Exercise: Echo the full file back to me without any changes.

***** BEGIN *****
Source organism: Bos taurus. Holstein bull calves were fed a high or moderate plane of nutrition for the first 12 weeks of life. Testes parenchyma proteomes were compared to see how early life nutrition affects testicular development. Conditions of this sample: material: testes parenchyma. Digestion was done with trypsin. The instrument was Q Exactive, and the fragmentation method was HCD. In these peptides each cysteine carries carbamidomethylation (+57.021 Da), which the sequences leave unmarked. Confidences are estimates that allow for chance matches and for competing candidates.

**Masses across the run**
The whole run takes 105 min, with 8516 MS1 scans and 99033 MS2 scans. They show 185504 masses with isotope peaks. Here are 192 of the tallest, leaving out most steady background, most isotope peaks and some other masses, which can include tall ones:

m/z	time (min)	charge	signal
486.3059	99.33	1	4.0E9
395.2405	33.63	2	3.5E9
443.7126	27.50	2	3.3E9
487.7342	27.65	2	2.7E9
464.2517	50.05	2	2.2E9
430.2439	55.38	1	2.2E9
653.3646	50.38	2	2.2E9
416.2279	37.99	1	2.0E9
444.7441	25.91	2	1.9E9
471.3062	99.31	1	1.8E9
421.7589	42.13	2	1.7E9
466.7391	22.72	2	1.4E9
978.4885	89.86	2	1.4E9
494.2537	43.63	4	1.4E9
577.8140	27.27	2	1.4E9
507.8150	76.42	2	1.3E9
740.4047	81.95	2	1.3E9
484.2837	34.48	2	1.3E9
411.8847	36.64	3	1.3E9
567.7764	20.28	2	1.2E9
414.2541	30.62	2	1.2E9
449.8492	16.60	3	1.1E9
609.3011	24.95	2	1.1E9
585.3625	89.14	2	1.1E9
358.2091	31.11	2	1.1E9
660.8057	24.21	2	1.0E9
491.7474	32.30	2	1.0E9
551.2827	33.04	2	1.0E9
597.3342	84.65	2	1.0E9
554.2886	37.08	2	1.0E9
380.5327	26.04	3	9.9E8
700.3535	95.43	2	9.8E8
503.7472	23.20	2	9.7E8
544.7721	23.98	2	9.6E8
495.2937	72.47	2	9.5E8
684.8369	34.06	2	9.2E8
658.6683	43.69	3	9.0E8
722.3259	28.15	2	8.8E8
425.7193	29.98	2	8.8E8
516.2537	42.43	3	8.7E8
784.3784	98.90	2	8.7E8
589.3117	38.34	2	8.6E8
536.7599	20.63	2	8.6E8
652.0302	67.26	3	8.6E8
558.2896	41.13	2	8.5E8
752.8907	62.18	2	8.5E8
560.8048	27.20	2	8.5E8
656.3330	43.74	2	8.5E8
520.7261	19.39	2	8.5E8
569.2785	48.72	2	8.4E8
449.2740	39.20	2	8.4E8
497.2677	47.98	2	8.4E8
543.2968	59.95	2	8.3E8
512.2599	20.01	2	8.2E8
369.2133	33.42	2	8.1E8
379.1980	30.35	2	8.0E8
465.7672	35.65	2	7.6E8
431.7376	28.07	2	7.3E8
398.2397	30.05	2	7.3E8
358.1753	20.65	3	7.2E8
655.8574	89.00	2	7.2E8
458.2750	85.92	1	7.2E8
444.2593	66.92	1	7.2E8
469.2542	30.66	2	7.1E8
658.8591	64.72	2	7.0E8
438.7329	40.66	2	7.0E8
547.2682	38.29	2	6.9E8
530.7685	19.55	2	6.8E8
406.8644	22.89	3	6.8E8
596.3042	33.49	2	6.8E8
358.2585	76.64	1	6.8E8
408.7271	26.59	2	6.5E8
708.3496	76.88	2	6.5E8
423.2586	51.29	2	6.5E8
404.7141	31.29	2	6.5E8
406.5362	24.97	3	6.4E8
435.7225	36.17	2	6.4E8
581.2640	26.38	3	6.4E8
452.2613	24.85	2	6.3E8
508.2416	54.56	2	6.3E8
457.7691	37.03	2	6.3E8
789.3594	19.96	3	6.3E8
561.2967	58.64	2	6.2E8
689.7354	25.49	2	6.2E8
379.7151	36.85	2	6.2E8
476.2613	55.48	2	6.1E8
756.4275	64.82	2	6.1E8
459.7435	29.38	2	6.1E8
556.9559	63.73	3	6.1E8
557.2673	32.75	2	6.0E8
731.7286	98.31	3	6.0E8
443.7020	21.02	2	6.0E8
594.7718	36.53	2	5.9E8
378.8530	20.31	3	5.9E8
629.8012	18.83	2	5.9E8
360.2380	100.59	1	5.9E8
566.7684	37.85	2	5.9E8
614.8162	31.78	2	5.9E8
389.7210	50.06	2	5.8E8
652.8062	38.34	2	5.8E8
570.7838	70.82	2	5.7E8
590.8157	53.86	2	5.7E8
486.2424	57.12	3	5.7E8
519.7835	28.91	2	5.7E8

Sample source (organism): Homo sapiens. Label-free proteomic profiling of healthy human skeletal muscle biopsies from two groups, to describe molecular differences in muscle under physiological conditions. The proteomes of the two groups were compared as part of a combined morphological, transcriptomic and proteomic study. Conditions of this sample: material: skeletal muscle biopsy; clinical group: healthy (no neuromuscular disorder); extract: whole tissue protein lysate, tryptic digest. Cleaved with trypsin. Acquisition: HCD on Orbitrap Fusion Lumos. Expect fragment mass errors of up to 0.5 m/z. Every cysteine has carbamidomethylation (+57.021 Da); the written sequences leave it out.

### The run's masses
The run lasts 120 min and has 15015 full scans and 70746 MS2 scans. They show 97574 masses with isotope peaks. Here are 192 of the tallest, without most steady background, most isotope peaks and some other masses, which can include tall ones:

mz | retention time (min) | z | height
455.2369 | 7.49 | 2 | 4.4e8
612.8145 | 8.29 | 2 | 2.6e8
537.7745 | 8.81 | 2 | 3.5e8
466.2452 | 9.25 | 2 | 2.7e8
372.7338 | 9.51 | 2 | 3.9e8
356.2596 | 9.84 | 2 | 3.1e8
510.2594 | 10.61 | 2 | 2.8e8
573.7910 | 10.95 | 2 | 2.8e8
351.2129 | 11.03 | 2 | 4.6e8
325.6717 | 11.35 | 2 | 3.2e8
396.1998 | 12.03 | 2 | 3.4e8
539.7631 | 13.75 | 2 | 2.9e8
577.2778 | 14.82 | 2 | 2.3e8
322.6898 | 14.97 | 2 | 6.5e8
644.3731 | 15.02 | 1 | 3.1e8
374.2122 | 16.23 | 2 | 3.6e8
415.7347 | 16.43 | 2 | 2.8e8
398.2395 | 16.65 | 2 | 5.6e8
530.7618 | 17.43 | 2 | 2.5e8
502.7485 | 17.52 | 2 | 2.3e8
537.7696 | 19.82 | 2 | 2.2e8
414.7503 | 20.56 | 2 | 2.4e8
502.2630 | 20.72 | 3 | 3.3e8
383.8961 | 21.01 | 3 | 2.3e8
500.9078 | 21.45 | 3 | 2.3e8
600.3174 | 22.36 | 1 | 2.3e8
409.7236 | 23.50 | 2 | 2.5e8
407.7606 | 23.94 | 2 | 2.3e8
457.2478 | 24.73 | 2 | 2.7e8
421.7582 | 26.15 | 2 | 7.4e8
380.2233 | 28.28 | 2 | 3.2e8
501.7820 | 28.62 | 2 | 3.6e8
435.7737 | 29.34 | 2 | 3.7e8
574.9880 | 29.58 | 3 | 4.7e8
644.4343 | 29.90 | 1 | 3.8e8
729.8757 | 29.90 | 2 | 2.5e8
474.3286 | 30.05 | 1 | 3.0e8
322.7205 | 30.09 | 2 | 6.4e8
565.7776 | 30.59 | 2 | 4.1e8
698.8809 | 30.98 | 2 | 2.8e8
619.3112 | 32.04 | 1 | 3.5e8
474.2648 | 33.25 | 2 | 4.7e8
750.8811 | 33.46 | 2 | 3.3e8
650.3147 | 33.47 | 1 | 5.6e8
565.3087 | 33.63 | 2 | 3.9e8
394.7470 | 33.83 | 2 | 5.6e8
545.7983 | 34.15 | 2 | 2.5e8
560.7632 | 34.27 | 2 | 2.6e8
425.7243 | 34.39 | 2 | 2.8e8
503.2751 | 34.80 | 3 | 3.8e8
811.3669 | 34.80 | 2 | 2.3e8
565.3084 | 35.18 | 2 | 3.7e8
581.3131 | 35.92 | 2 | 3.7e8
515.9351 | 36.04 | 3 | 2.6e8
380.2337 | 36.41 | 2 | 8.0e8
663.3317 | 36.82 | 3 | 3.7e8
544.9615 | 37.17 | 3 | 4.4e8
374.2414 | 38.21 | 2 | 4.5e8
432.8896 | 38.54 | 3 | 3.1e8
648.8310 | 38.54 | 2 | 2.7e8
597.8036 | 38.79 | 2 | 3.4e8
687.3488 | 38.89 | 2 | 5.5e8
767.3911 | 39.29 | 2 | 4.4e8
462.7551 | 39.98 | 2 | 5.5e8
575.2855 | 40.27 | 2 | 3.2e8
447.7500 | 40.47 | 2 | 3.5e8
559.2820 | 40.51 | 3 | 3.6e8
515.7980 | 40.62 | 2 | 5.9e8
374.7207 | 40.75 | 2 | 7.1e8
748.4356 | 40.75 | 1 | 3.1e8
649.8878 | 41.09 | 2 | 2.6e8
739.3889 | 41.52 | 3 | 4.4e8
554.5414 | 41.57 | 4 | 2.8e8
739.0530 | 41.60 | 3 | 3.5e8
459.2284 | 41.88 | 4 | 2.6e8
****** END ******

Source organism: Bos taurus. Holstein bull calves were fed a high or moderate plane of nutrition for the first 12 weeks of life. Testes parenchyma proteomes were compared to see how early life nutrition affects testicular development. Conditions of this sample: material: testes parenchyma. Digestion was done with trypsin. The instrument was Q Exactive, and the fragmentation method was HCD. In these peptides each cysteine carries carbamidomethylation (+57.021 Da), which the sequences leave unmarked. Confidences are estimates that allow for chance matches and for competing candidates.

**Masses across the run**
The whole run takes 105 min, with 8516 MS1 scans and 99033 MS2 scans. They show 185504 masses with isotope peaks. Here are 192 of the tallest, leaving out most steady background, most isotope peaks and some other masses, which can include tall ones:

m/z	time (min)	charge	signal
486.3059	99.33	1	4.0E9
395.2405	33.63	2	3.5E9
443.7126	27.50	2	3.3E9
487.7342	27.65	2	2.7E9
464.2517	50.05	2	2.2E9
430.2439	55.38	1	2.2E9
653.3646	50.38	2	2.2E9
416.2279	37.99	1	2.0E9
444.7441	25.91	2	1.9E9
471.3062	99.31	1	1.8E9
421.7589	42.13	2	1.7E9
466.7391	22.72	2	1.4E9
978.4885	89.86	2	1.4E9
494.2537	43.63	4	1.4E9
577.8140	27.27	2	1.4E9
507.8150	76.42	2	1.3E9
740.4047	81.95	2	1.3E9
484.2837	34.48	2	1.3E9
411.8847	36.64	3	1.3E9
567.7764	20.28	2	1.2E9
414.2541	30.62	2	1.2E9
449.8492	16.60	3	1.1E9
609.3011	24.95	2	1.1E9
585.3625	89.14	2	1.1E9
358.2091	31.11	2	1.1E9
660.8057	24.21	2	1.0E9
491.7474	32.30	2	1.0E9
551.2827	33.04	2	1.0E9
597.3342	84.65	2	1.0E9
554.2886	37.08	2	1.0E9
380.5327	26.04	3	9.9E8
700.3535	95.43	2	9.8E8
503.7472	23.20	2	9.7E8
544.7721	23.98	2	9.6E8
495.2937	72.47	2	9.5E8
684.8369	34.06	2	9.2E8
658.6683	43.69	3	9.0E8
722.3259	28.15	2	8.8E8
425.7193	29.98	2	8.8E8
516.2537	42.43	3	8.7E8
784.3784	98.90	2	8.7E8
589.3117	38.34	2	8.6E8
536.7599	20.63	2	8.6E8
652.0302	67.26	3	8.6E8
558.2896	41.13	2	8.5E8
752.8907	62.18	2	8.5E8
560.8048	27.20	2	8.5E8
656.3330	43.74	2	8.5E8
520.7261	19.39	2	8.5E8
569.2785	48.72	2	8.4E8
449.2740	39.20	2	8.4E8
497.2677	47.98	2	8.4E8
543.2968	59.95	2	8.3E8
512.2599	20.01	2	8.2E8
369.2133	33.42	2	8.1E8
379.1980	30.35	2	8.0E8
465.7672	35.65	2	7.6E8
431.7376	28.07	2	7.3E8
398.2397	30.05	2	7.3E8
358.1753	20.65	3	7.2E8
655.8574	89.00	2	7.2E8
458.2750	85.92	1	7.2E8
444.2593	66.92	1	7.2E8
469.2542	30.66	2	7.1E8
658.8591	64.72	2	7.0E8
438.7329	40.66	2	7.0E8
547.2682	38.29	2	6.9E8
530.7685	19.55	2	6.8E8
406.8644	22.89	3	6.8E8
596.3042	33.49	2	6.8E8
358.2585	76.64	1	6.8E8
408.7271	26.59	2	6.5E8
708.3496	76.88	2	6.5E8
423.2586	51.29	2	6.5E8
404.7141	31.29	2	6.5E8
406.5362	24.97	3	6.4E8
435.7225	36.17	2	6.4E8
581.2640	26.38	3	6.4E8
452.2613	24.85	2	6.3E8
508.2416	54.56	2	6.3E8
457.7691	37.03	2	6.3E8
789.3594	19.96	3	6.3E8
561.2967	58.64	2	6.2E8
689.7354	25.49	2	6.2E8
379.7151	36.85	2	6.2E8
476.2613	55.48	2	6.1E8
756.4275	64.82	2	6.1E8
459.7435	29.38	2	6.1E8
556.9559	63.73	3	6.1E8
557.2673	32.75	2	6.0E8
731.7286	98.31	3	6.0E8
443.7020	21.02	2	6.0E8
594.7718	36.53	2	5.9E8
378.8530	20.31	3	5.9E8
629.8012	18.83	2	5.9E8
360.2380	100.59	1	5.9E8
566.7684	37.85	2	5.9E8
614.8162	31.78	2	5.9E8
389.7210	50.06	2	5.8E8
652.8062	38.34	2	5.8E8
570.7838	70.82	2	5.7E8
590.8157	53.86	2	5.7E8
486.2424	57.12	3	5.7E8
519.7835	28.91	2	5.7E8

Sample source (organism): Homo sapiens. Label-free proteomic profiling of healthy human skeletal muscle biopsies from two groups, to describe molecular differences in muscle under physiological conditions. The proteomes of the two groups were compared as part of a combined morphological, transcriptomic and proteomic study. Conditions of this sample: material: skeletal muscle biopsy; clinical group: healthy (no neuromuscular disorder); extract: whole tissue protein lysate, tryptic digest. Cleaved with trypsin. Acquisition: HCD on Orbitrap Fusion Lumos. Expect fragment mass errors of up to 0.5 m/z. Every cysteine has carbamidomethylation (+57.021 Da); the written sequences leave it out.

### The run's masses
The run lasts 120 min and has 15015 full scans and 70746 MS2 scans. They show 97574 masses with isotope peaks. Here are 192 of the tallest, without most steady background, most isotope peaks and some other masses, which can include tall ones:

mz | retention time (min) | z | height
455.2369 | 7.49 | 2 | 4.4e8
612.8145 | 8.29 | 2 | 2.6e8
537.7745 | 8.81 | 2 | 3.5e8
466.2452 | 9.25 | 2 | 2.7e8
372.7338 | 9.51 | 2 | 3.9e8
356.2596 | 9.84 | 2 | 3.1e8
510.2594 | 10.61 | 2 | 2.8e8
573.7910 | 10.95 | 2 | 2.8e8
351.2129 | 11.03 | 2 | 4.6e8
325.6717 | 11.35 | 2 | 3.2e8
396.1998 | 12.03 | 2 | 3.4e8
539.7631 | 13.75 | 2 | 2.9e8
577.2778 | 14.82 | 2 | 2.3e8
322.6898 | 14.97 | 2 | 6.5e8
644.3731 | 15.02 | 1 | 3.1e8
374.2122 | 16.23 | 2 | 3.6e8
415.7347 | 16.43 | 2 | 2.8e8
398.2395 | 16.65 | 2 | 5.6e8
530.7618 | 17.43 | 2 | 2.5e8
502.7485 | 17.52 | 2 | 2.3e8
537.7696 | 19.82 | 2 | 2.2e8
414.7503 | 20.56 | 2 | 2.4e8
502.2630 | 20.72 | 3 | 3.3e8
383.8961 | 21.01 | 3 | 2.3e8
500.9078 | 21.45 | 3 | 2.3e8
600.3174 | 22.36 | 1 | 2.3e8
409.7236 | 23.50 | 2 | 2.5e8
407.7606 | 23.94 | 2 | 2.3e8
457.2478 | 24.73 | 2 | 2.7e8
421.7582 | 26.15 | 2 | 7.4e8
380.2233 | 28.28 | 2 | 3.2e8
501.7820 | 28.62 | 2 | 3.6e8
435.7737 | 29.34 | 2 | 3.7e8
574.9880 | 29.58 | 3 | 4.7e8
644.4343 | 29.90 | 1 | 3.8e8
729.8757 | 29.90 | 2 | 2.5e8
474.3286 | 30.05 | 1 | 3.0e8
322.7205 | 30.09 | 2 | 6.4e8
565.7776 | 30.59 | 2 | 4.1e8
698.8809 | 30.98 | 2 | 2.8e8
619.3112 | 32.04 | 1 | 3.5e8
474.2648 | 33.25 | 2 | 4.7e8
750.8811 | 33.46 | 2 | 3.3e8
650.3147 | 33.47 | 1 | 5.6e8
565.3087 | 33.63 | 2 | 3.9e8
394.7470 | 33.83 | 2 | 5.6e8
545.7983 | 34.15 | 2 | 2.5e8
560.7632 | 34.27 | 2 | 2.6e8
425.7243 | 34.39 | 2 | 2.8e8
503.2751 | 34.80 | 3 | 3.8e8
811.3669 | 34.80 | 2 | 2.3e8
565.3084 | 35.18 | 2 | 3.7e8
581.3131 | 35.92 | 2 | 3.7e8
515.9351 | 36.04 | 3 | 2.6e8
380.2337 | 36.41 | 2 | 8.0e8
663.3317 | 36.82 | 3 | 3.7e8
544.9615 | 37.17 | 3 | 4.4e8
374.2414 | 38.21 | 2 | 4.5e8
432.8896 | 38.54 | 3 | 3.1e8
648.8310 | 38.54 | 2 | 2.7e8
597.8036 | 38.79 | 2 | 3.4e8
687.3488 | 38.89 | 2 | 5.5e8
767.3911 | 39.29 | 2 | 4.4e8
462.7551 | 39.98 | 2 | 5.5e8
575.2855 | 40.27 | 2 | 3.2e8
447.7500 | 40.47 | 2 | 3.5e8
559.2820 | 40.51 | 3 | 3.6e8
515.7980 | 40.62 | 2 | 5.9e8
374.7207 | 40.75 | 2 | 7.1e8
748.4356 | 40.75 | 1 | 3.1e8
649.8878 | 41.09 | 2 | 2.6e8
739.3889 | 41.52 | 3 | 4.4e8
554.5414 | 41.57 | 4 | 2.8e8
739.0530 | 41.60 | 3 | 3.5e8
459.2284 | 41.88 | 4 | 2.6e8